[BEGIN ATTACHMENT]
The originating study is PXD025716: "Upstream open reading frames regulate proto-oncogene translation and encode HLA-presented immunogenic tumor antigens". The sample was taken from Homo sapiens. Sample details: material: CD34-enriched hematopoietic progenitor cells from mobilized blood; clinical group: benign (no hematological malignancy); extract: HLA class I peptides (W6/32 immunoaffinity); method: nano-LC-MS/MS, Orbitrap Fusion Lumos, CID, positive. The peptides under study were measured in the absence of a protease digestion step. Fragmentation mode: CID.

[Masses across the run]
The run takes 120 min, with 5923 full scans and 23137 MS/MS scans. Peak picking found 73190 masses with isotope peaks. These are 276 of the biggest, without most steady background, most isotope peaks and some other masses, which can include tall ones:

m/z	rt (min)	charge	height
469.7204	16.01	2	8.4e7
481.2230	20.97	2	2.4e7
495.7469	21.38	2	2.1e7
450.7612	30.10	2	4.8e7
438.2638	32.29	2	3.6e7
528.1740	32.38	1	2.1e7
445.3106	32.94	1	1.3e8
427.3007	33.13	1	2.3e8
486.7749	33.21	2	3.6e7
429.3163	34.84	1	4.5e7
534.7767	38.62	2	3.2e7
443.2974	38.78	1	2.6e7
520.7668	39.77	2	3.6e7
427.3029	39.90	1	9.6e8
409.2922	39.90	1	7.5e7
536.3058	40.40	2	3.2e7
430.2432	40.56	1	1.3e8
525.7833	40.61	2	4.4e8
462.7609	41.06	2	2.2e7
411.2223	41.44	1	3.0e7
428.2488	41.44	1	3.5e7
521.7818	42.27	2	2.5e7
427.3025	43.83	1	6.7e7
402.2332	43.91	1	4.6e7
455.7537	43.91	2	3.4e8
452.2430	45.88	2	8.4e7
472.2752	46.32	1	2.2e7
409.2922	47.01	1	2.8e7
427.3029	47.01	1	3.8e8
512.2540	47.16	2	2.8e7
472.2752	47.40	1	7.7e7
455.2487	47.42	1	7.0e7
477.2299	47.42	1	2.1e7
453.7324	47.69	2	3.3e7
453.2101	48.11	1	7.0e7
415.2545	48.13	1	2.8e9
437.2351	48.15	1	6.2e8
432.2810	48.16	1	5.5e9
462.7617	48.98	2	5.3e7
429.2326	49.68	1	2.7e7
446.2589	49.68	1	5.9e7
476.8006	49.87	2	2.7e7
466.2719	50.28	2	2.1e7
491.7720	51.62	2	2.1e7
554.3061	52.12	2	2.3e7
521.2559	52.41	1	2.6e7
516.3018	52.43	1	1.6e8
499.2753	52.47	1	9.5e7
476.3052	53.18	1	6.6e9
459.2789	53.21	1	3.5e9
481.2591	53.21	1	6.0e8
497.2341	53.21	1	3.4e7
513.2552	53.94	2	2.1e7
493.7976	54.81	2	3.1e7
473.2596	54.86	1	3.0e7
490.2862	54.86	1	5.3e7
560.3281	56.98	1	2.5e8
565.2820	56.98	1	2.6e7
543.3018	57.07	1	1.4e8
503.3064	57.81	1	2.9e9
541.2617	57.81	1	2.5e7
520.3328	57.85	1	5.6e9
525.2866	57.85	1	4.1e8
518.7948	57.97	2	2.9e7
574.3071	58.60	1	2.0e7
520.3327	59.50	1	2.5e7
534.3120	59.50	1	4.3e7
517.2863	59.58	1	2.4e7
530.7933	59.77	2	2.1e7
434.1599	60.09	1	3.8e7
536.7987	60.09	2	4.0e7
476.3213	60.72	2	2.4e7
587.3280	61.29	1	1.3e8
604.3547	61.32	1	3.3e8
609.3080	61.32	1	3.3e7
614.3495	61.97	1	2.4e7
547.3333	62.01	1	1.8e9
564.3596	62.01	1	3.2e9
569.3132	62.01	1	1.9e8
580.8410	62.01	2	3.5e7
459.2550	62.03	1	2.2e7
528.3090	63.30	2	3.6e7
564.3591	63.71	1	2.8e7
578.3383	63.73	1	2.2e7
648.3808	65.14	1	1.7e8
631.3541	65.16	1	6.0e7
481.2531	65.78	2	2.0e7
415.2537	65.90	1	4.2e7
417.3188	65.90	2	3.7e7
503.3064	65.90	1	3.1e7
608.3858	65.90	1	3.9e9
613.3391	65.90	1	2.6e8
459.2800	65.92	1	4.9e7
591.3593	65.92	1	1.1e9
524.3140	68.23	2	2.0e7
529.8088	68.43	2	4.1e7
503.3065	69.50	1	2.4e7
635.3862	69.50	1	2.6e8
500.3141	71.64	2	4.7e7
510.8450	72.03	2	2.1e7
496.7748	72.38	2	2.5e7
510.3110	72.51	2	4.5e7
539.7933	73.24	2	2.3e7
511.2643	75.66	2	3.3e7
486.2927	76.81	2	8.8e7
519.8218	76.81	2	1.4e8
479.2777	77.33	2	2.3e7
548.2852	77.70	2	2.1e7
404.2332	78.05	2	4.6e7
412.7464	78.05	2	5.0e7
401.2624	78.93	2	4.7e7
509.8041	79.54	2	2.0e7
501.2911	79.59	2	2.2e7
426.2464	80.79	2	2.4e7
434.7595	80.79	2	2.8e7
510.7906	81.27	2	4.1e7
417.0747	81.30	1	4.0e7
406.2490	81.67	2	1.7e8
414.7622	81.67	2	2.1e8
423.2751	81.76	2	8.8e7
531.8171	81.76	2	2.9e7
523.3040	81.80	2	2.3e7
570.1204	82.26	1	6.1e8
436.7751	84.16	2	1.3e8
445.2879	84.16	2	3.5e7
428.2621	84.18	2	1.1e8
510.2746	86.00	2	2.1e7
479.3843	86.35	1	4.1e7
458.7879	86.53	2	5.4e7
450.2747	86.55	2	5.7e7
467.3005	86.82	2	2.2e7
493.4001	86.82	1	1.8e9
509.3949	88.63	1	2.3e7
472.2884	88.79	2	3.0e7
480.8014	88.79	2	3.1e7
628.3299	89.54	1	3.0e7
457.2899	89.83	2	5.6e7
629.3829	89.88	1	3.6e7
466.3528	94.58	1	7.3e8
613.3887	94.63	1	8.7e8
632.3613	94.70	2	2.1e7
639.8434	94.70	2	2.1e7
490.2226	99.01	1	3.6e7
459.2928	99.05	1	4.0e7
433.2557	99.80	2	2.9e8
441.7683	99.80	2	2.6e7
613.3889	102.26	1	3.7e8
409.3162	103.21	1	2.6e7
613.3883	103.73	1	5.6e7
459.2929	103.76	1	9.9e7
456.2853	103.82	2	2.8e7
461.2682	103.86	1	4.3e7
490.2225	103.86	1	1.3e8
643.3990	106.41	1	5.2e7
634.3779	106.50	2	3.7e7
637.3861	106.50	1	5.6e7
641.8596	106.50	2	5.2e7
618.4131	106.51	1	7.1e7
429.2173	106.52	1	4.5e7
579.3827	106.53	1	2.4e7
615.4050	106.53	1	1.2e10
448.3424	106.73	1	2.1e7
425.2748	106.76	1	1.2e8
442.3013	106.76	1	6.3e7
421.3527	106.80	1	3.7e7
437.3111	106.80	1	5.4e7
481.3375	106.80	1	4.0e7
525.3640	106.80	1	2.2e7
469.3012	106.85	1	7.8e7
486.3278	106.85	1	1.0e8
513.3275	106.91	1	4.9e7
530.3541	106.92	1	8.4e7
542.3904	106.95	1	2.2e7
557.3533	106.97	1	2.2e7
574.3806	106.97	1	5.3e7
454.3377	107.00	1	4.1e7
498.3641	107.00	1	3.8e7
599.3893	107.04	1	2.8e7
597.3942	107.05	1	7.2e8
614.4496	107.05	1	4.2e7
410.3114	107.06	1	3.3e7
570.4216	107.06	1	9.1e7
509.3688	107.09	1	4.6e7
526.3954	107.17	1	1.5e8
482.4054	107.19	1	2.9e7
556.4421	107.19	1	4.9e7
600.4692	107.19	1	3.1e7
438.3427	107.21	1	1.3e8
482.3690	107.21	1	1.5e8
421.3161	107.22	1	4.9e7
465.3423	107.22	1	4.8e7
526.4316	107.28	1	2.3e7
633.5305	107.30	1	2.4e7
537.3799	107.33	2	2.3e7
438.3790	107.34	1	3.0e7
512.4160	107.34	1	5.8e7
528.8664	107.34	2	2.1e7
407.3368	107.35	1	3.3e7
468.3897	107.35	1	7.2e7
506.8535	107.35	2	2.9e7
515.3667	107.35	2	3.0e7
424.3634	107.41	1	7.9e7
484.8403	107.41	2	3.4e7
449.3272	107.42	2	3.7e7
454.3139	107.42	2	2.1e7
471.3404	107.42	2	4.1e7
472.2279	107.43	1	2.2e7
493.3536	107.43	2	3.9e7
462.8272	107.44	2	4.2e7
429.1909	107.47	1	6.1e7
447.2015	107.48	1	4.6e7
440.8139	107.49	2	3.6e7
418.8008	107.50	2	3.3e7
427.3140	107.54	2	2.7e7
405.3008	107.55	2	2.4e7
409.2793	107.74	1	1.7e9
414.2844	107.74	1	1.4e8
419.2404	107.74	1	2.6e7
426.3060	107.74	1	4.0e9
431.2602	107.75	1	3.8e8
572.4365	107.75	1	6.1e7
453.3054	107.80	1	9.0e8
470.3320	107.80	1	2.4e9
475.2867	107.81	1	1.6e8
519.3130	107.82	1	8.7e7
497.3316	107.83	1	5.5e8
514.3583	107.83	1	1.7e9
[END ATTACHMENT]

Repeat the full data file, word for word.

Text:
The originating study is PXD025716: "Upstream open reading frames regulate proto-oncogene translation and encode HLA-presented immunogenic tumor antigens". The sample was taken from Homo sapiens. Sample details: material: CD34-enriched hematopoietic progenitor cells from mobilized blood; clinical group: benign (no hematological malignancy); extract: HLA class I peptides (W6/32 immunoaffinity); method: nano-LC-MS/MS, Orbitrap Fusion Lumos, CID, positive. The peptides under study were measured in the absence of a protease digestion step. Fragmentation mode: CID.

[Masses across the run]
The run takes 120 min, with 5923 full scans and 23137 MS/MS scans. Peak picking found 73190 masses with isotope peaks. These are 276 of the biggest, without most steady background, most isotope peaks and some other masses, which can include tall ones:

m/z	rt (min)	charge	height
469.7204	16.01	2	8.4e7
481.2230	20.97	2	2.4e7
495.7469	21.38	2	2.1e7
450.7612	30.10	2	4.8e7
438.2638	32.29	2	3.6e7
528.1740	32.38	1	2.1e7
445.3106	32.94	1	1.3e8
427.3007	33.13	1	2.3e8
486.7749	33.21	2	3.6e7
429.3163	34.84	1	4.5e7
534.7767	38.62	2	3.2e7
443.2974	38.78	1	2.6e7
520.7668	39.77	2	3.6e7
427.3029	39.90	1	9.6e8
409.2922	39.90	1	7.5e7
536.3058	40.40	2	3.2e7
430.2432	40.56	1	1.3e8
525.7833	40.61	2	4.4e8
462.7609	41.06	2	2.2e7
411.2223	41.44	1	3.0e7
428.2488	41.44	1	3.5e7
521.7818	42.27	2	2.5e7
427.3025	43.83	1	6.7e7
402.2332	43.91	1	4.6e7
455.7537	43.91	2	3.4e8
452.2430	45.88	2	8.4e7
472.2752	46.32	1	2.2e7
409.2922	47.01	1	2.8e7
427.3029	47.01	1	3.8e8
512.2540	47.16	2	2.8e7
472.2752	47.40	1	7.7e7
455.2487	47.42	1	7.0e7
477.2299	47.42	1	2.1e7
453.7324	47.69	2	3.3e7
453.2101	48.11	1	7.0e7
415.2545	48.13	1	2.8e9
437.2351	48.15	1	6.2e8
432.2810	48.16	1	5.5e9
462.7617	48.98	2	5.3e7
429.2326	49.68	1	2.7e7
446.2589	49.68	1	5.9e7
476.8006	49.87	2	2.7e7
466.2719	50.28	2	2.1e7
491.7720	51.62	2	2.1e7
554.3061	52.12	2	2.3e7
521.2559	52.41	1	2.6e7
516.3018	52.43	1	1.6e8
499.2753	52.47	1	9.5e7
476.3052	53.18	1	6.6e9
459.2789	53.21	1	3.5e9
481.2591	53.21	1	6.0e8
497.2341	53.21	1	3.4e7
513.2552	53.94	2	2.1e7
493.7976	54.81	2	3.1e7
473.2596	54.86	1	3.0e7
490.2862	54.86	1	5.3e7
560.3281	56.98	1	2.5e8
565.2820	56.98	1	2.6e7
543.3018	57.07	1	1.4e8
503.3064	57.81	1	2.9e9
541.2617	57.81	1	2.5e7
520.3328	57.85	1	5.6e9
525.2866	57.85	1	4.1e8
518.7948	57.97	2	2.9e7
574.3071	58.60	1	2.0e7
520.3327	59.50	1	2.5e7
534.3120	59.50	1	4.3e7
517.2863	59.58	1	2.4e7
530.7933	59.77	2	2.1e7
434.1599	60.09	1	3.8e7
536.7987	60.09	2	4.0e7
476.3213	60.72	2	2.4e7
587.3280	61.29	1	1.3e8
604.3547	61.32	1	3.3e8
609.3080	61.32	1	3.3e7
614.3495	61.97	1	2.4e7
547.3333	62.01	1	1.8e9
564.3596	62.01	1	3.2e9
569.3132	62.01	1	1.9e8
580.8410	62.01	2	3.5e7
459.2550	62.03	1	2.2e7
528.3090	63.30	2	3.6e7
564.3591	63.71	1	2.8e7
578.3383	63.73	1	2.2e7
648.3808	65.14	1	1.7e8
631.3541	65.16	1	6.0e7
481.2531	65.78	2	2.0e7
415.2537	65.90	1	4.2e7
417.3188	65.90	2	3.7e7
503.3064	65.90	1	3.1e7
608.3858	65.90	1	3.9e9
613.3391	65.90	1	2.6e8
459.2800	65.92	1	4.9e7
591.3593	65.92	1	1.1e9
524.3140	68.23	2	2.0e7
529.8088	68.43	2	4.1e7
503.3065	69.50	1	2.4e7
635.3862	69.50	1	2.6e8
500.3141	71.64	2	4.7e7
510.8450	72.03	2	2.1e7
496.7748	72.38	2	2.5e7
510.3110	72.51	2	4.5e7
539.7933	73.24	2	2.3e7
511.2643	75.66	2	3.3e7
486.2927	76.81	2	8.8e7
519.8218	76.81	2	1.4e8
479.2777	77.33	2	2.3e7
548.2852	77.70	2	2.1e7
404.2332	78.05	2	4.6e7
412.7464	78.05	2	5.0e7
401.2624	78.93	2	4.7e7
509.8041	79.54	2	2.0e7
501.2911	79.59	2	2.2e7
426.2464	80.79	2	2.4e7
434.7595	80.79	2	2.8e7
510.7906	81.27	2	4.1e7
417.0747	81.30	1	4.0e7
406.2490	81.67	2	1.7e8
414.7622	81.67	2	2.1e8
423.2751	81.76	2	8.8e7
531.8171	81.76	2	2.9e7
523.3040	81.80	2	2.3e7
570.1204	82.26	1	6.1e8
436.7751	84.16	2	1.3e8
445.2879	84.16	2	3.5e7
428.2621	84.18	2	1.1e8
510.2746	86.00	2	2.1e7
479.3843	86.35	1	4.1e7
458.7879	86.53	2	5.4e7
450.2747	86.55	2	5.7e7
467.3005	86.82	2	2.2e7
493.4001	86.82	1	1.8e9
509.3949	88.63	1	2.3e7
472.2884	88.79	2	3.0e7
480.8014	88.79	2	3.1e7
628.3299	89.54	1	3.0e7
457.2899	89.83	2	5.6e7
629.3829	89.88	1	3.6e7
466.3528	94.58	1	7.3e8
613.3887	94.63	1	8.7e8
632.3613	94.70	2	2.1e7
639.8434	94.70	2	2.1e7
490.2226	99.01	1	3.6e7
459.2928	99.05	1	4.0e7
433.2557	99.80	2	2.9e8
441.7683	99.80	2	2.6e7
613.3889	102.26	1	3.7e8
409.3162	103.21	1	2.6e7
613.3883	103.73	1	5.6e7
459.2929	103.76	1	9.9e7
456.2853	103.82	2	2.8e7
461.2682	103.86	1	4.3e7
490.2225	103.86	1	1.3e8
643.3990	106.41	1	5.2e7
634.3779	106.50	2	3.7e7
637.3861	106.50	1	5.6e7
641.8596	106.50	2	5.2e7
618.4131	106.51	1	7.1e7
429.2173	106.52	1	4.5e7
579.3827	106.53	1	2.4e7
615.4050	106.53	1	1.2e10
448.3424	106.73	1	2.1e7
425.2748	106.76	1	1.2e8
442.3013	106.76	1	6.3e7
421.3527	106.80	1	3.7e7
437.3111	106.80	1	5.4e7
481.3375	106.80	1	4.0e7
525.3640	106.80	1	2.2e7
469.3012	106.85	1	7.8e7
486.3278	106.85	1	1.0e8
513.3275	106.91	1	4.9e7
530.3541	106.92	1	8.4e7
542.3904	106.95	1	2.2e7
557.3533	106.97	1	2.2e7
574.3806	106.97	1	5.3e7
454.3377	107.00	1	4.1e7
498.3641	107.00	1	3.8e7
599.3893	107.04	1	2.8e7
597.3942	107.05	1	7.2e8
614.4496	107.05	1	4.2e7
410.3114	107.06	1	3.3e7
570.4216	107.06	1	9.1e7
509.3688	107.09	1	4.6e7
526.3954	107.17	1	1.5e8
482.4054	107.19	1	2.9e7
556.4421	107.19	1	4.9e7
600.4692	107.19	1	3.1e7
438.3427	107.21	1	1.3e8
482.3690	107.21	1	1.5e8
421.3161	107.22	1	4.9e7
465.3423	107.22	1	4.8e7
526.4316	107.28	1	2.3e7
633.5305	107.30	1	2.4e7
537.3799	107.33	2	2.3e7
438.3790	107.34	1	3.0e7
512.4160	107.34	1	5.8e7
528.8664	107.34	2	2.1e7
407.3368	107.35	1	3.3e7
468.3897	107.35	1	7.2e7
506.8535	107.35	2	2.9e7
515.3667	107.35	2	3.0e7
424.3634	107.41	1	7.9e7
484.8403	107.41	2	3.4e7
449.3272	107.42	2	3.7e7
454.3139	107.42	2	2.1e7
471.3404	107.42	2	4.1e7
472.2279	107.43	1	2.2e7
493.3536	107.43	2	3.9e7
462.8272	107.44	2	4.2e7
429.1909	107.47	1	6.1e7
447.2015	107.48	1	4.6e7
440.8139	107.49	2	3.6e7
418.8008	107.50	2	3.3e7
427.3140	107.54	2	2.7e7
405.3008	107.55	2	2.4e7
409.2793	107.74	1	1.7e9
414.2844	107.74	1	1.4e8
419.2404	107.74	1	2.6e7
426.3060	107.74	1	4.0e9
431.2602	107.75	1	3.8e8
572.4365	107.75	1	6.1e7
453.3054	107.80	1	9.0e8
470.3320	107.80	1	2.4e9
475.2867	107.81	1	1.6e8
519.3130	107.82	1	8.7e7
497.3316	107.83	1	5.5e8
514.3583	107.83	1	1.7e9